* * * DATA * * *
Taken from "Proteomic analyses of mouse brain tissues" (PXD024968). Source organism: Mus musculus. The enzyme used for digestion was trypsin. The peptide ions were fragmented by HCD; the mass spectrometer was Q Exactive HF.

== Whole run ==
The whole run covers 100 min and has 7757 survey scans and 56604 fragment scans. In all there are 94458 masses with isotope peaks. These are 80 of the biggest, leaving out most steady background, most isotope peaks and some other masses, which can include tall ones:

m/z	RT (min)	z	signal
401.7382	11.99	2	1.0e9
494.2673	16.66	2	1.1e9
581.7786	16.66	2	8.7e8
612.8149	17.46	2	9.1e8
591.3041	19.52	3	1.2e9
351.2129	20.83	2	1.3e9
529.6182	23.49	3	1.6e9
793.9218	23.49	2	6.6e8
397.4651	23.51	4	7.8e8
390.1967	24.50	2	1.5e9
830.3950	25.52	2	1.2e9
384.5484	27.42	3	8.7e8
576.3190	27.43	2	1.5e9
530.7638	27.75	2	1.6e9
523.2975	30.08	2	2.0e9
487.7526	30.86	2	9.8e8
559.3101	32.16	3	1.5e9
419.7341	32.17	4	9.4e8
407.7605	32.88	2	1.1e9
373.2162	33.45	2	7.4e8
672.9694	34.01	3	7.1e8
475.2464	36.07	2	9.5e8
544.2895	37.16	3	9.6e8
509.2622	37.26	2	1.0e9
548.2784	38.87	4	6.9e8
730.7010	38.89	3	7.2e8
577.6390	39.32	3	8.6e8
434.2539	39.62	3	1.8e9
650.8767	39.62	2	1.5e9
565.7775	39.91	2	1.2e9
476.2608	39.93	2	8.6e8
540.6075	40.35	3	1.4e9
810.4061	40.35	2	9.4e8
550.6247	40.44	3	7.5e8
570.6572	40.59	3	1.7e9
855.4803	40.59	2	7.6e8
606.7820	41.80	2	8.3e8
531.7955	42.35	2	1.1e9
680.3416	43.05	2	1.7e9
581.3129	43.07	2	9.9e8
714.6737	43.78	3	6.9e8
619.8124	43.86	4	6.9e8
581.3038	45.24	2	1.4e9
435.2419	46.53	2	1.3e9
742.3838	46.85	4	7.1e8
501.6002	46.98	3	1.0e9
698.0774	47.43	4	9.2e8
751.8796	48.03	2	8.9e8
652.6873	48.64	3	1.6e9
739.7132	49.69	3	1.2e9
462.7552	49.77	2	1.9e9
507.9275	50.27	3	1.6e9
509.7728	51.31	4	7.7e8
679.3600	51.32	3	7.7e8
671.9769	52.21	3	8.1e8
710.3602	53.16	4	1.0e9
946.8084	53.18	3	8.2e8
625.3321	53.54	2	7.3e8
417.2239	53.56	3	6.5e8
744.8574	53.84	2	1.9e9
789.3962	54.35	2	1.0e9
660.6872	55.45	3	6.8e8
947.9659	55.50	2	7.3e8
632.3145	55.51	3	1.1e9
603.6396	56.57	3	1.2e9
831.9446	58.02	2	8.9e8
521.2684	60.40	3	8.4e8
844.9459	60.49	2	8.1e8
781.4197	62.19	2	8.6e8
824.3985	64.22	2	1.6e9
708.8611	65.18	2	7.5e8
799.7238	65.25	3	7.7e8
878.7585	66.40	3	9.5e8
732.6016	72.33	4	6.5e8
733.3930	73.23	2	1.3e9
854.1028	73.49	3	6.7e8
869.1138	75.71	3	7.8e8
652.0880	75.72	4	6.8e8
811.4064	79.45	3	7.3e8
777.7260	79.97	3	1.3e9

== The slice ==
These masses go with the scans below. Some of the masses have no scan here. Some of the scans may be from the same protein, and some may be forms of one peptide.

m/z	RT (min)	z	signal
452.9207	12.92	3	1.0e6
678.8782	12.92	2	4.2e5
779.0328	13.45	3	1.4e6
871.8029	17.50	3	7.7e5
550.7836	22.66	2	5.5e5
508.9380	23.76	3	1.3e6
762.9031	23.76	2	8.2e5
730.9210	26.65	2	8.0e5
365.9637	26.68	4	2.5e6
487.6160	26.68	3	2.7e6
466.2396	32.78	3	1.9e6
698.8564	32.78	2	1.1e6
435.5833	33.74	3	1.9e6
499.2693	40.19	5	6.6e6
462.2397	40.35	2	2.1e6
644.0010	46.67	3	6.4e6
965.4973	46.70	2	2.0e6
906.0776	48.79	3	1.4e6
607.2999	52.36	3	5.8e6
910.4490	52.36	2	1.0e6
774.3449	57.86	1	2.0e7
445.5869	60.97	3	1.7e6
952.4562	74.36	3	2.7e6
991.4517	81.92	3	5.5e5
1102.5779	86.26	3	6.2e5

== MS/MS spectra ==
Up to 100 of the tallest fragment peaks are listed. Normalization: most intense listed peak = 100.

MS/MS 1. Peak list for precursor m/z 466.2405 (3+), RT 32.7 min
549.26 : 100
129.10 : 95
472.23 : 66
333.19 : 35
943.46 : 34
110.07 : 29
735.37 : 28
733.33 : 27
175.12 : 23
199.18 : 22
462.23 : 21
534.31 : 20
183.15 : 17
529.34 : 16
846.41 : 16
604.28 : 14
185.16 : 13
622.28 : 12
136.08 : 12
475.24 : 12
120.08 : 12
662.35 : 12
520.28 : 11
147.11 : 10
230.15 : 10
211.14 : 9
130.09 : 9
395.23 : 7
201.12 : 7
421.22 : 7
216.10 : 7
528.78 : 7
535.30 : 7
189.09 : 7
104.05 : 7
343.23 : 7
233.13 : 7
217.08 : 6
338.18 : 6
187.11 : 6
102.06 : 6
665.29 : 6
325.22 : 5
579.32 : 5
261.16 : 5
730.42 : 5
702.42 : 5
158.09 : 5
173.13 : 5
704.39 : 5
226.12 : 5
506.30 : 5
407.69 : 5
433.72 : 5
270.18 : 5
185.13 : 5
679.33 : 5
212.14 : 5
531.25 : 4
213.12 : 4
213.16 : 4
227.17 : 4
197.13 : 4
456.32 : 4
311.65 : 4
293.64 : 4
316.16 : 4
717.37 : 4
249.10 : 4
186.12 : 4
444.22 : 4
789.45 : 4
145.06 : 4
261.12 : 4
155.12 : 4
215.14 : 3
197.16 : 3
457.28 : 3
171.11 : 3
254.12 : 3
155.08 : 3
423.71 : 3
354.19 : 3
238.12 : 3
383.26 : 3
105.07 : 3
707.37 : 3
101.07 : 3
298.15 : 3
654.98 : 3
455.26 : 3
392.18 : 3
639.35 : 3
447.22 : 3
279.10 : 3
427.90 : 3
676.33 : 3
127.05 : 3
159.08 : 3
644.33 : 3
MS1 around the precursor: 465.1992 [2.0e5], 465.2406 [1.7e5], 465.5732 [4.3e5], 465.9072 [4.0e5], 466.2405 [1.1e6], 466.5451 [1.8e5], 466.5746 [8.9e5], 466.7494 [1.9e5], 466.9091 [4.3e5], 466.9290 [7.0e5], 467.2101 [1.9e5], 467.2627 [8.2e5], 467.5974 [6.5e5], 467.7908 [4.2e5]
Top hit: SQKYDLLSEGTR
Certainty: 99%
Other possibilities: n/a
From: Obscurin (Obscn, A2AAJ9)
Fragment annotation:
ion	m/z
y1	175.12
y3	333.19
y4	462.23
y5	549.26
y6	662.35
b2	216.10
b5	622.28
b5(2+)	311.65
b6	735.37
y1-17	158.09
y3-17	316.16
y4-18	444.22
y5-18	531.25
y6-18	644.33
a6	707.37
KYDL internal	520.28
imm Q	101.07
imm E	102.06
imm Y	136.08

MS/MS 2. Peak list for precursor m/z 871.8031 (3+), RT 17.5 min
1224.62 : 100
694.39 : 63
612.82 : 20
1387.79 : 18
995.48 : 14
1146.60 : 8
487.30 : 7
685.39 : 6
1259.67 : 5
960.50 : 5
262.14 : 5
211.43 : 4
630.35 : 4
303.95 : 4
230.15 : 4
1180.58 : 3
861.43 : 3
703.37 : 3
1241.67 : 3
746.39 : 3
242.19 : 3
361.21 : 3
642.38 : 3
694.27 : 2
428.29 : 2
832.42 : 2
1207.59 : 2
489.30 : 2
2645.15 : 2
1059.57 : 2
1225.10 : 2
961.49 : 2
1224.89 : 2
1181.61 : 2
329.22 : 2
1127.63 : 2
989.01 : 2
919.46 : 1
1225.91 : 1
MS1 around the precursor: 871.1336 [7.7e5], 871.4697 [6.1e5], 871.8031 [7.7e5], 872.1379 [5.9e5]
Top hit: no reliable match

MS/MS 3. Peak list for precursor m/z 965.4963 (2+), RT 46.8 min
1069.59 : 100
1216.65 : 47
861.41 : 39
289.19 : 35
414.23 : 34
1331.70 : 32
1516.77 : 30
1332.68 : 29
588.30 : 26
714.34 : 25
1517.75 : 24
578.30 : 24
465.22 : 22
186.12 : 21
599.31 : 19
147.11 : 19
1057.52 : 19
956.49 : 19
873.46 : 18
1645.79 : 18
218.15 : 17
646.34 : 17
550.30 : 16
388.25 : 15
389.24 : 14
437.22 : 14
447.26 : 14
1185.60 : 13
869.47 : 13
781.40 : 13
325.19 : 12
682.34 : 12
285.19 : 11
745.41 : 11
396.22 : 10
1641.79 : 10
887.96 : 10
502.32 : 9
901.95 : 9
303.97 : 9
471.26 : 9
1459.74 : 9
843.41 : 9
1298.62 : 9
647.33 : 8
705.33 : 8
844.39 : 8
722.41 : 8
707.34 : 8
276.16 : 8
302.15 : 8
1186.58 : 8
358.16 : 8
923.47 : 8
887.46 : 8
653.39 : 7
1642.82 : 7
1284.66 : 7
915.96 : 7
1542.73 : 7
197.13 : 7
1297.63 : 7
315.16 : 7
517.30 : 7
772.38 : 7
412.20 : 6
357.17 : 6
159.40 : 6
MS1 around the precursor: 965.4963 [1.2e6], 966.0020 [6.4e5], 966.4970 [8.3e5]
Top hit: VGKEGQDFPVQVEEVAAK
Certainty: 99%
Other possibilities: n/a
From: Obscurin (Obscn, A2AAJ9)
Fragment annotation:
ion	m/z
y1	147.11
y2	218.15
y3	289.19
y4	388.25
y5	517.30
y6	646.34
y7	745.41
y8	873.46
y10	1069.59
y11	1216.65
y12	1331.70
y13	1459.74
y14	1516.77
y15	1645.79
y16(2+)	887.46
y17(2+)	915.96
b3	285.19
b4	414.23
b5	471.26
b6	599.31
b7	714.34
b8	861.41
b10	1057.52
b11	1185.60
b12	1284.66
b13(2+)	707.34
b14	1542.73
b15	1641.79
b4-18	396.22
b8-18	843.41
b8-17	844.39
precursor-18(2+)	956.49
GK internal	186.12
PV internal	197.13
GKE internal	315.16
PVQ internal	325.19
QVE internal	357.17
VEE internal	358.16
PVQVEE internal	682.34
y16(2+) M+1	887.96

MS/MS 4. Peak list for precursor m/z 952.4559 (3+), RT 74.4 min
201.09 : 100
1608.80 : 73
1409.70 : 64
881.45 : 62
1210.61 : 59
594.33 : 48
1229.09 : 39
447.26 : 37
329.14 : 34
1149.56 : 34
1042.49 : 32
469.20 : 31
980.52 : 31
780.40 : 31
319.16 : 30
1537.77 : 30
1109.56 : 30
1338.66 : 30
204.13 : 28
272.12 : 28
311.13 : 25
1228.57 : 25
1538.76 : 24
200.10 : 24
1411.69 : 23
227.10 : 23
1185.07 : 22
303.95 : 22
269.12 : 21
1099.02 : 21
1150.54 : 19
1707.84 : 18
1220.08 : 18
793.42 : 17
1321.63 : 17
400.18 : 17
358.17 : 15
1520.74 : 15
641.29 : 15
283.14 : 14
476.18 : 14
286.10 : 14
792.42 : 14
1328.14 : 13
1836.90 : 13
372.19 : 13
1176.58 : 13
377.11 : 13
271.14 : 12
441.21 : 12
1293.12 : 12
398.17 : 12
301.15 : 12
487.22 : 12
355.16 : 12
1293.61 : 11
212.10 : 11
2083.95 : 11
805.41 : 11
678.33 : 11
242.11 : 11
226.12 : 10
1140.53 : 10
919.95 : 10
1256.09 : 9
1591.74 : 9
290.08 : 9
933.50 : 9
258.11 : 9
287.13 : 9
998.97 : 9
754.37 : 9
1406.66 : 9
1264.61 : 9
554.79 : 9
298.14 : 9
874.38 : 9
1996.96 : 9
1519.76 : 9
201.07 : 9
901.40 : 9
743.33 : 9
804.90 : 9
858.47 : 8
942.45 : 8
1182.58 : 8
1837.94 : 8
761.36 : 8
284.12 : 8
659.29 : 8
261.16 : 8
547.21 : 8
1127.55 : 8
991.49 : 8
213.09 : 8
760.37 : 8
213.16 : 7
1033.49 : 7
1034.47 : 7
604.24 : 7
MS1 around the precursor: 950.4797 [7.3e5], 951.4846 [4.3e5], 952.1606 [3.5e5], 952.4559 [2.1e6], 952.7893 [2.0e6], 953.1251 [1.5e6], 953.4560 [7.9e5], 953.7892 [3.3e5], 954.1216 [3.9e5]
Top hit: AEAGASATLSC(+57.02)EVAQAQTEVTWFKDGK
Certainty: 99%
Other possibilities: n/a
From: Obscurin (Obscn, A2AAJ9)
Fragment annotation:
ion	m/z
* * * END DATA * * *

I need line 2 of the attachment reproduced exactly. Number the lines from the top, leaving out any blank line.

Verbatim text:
== Whole run ==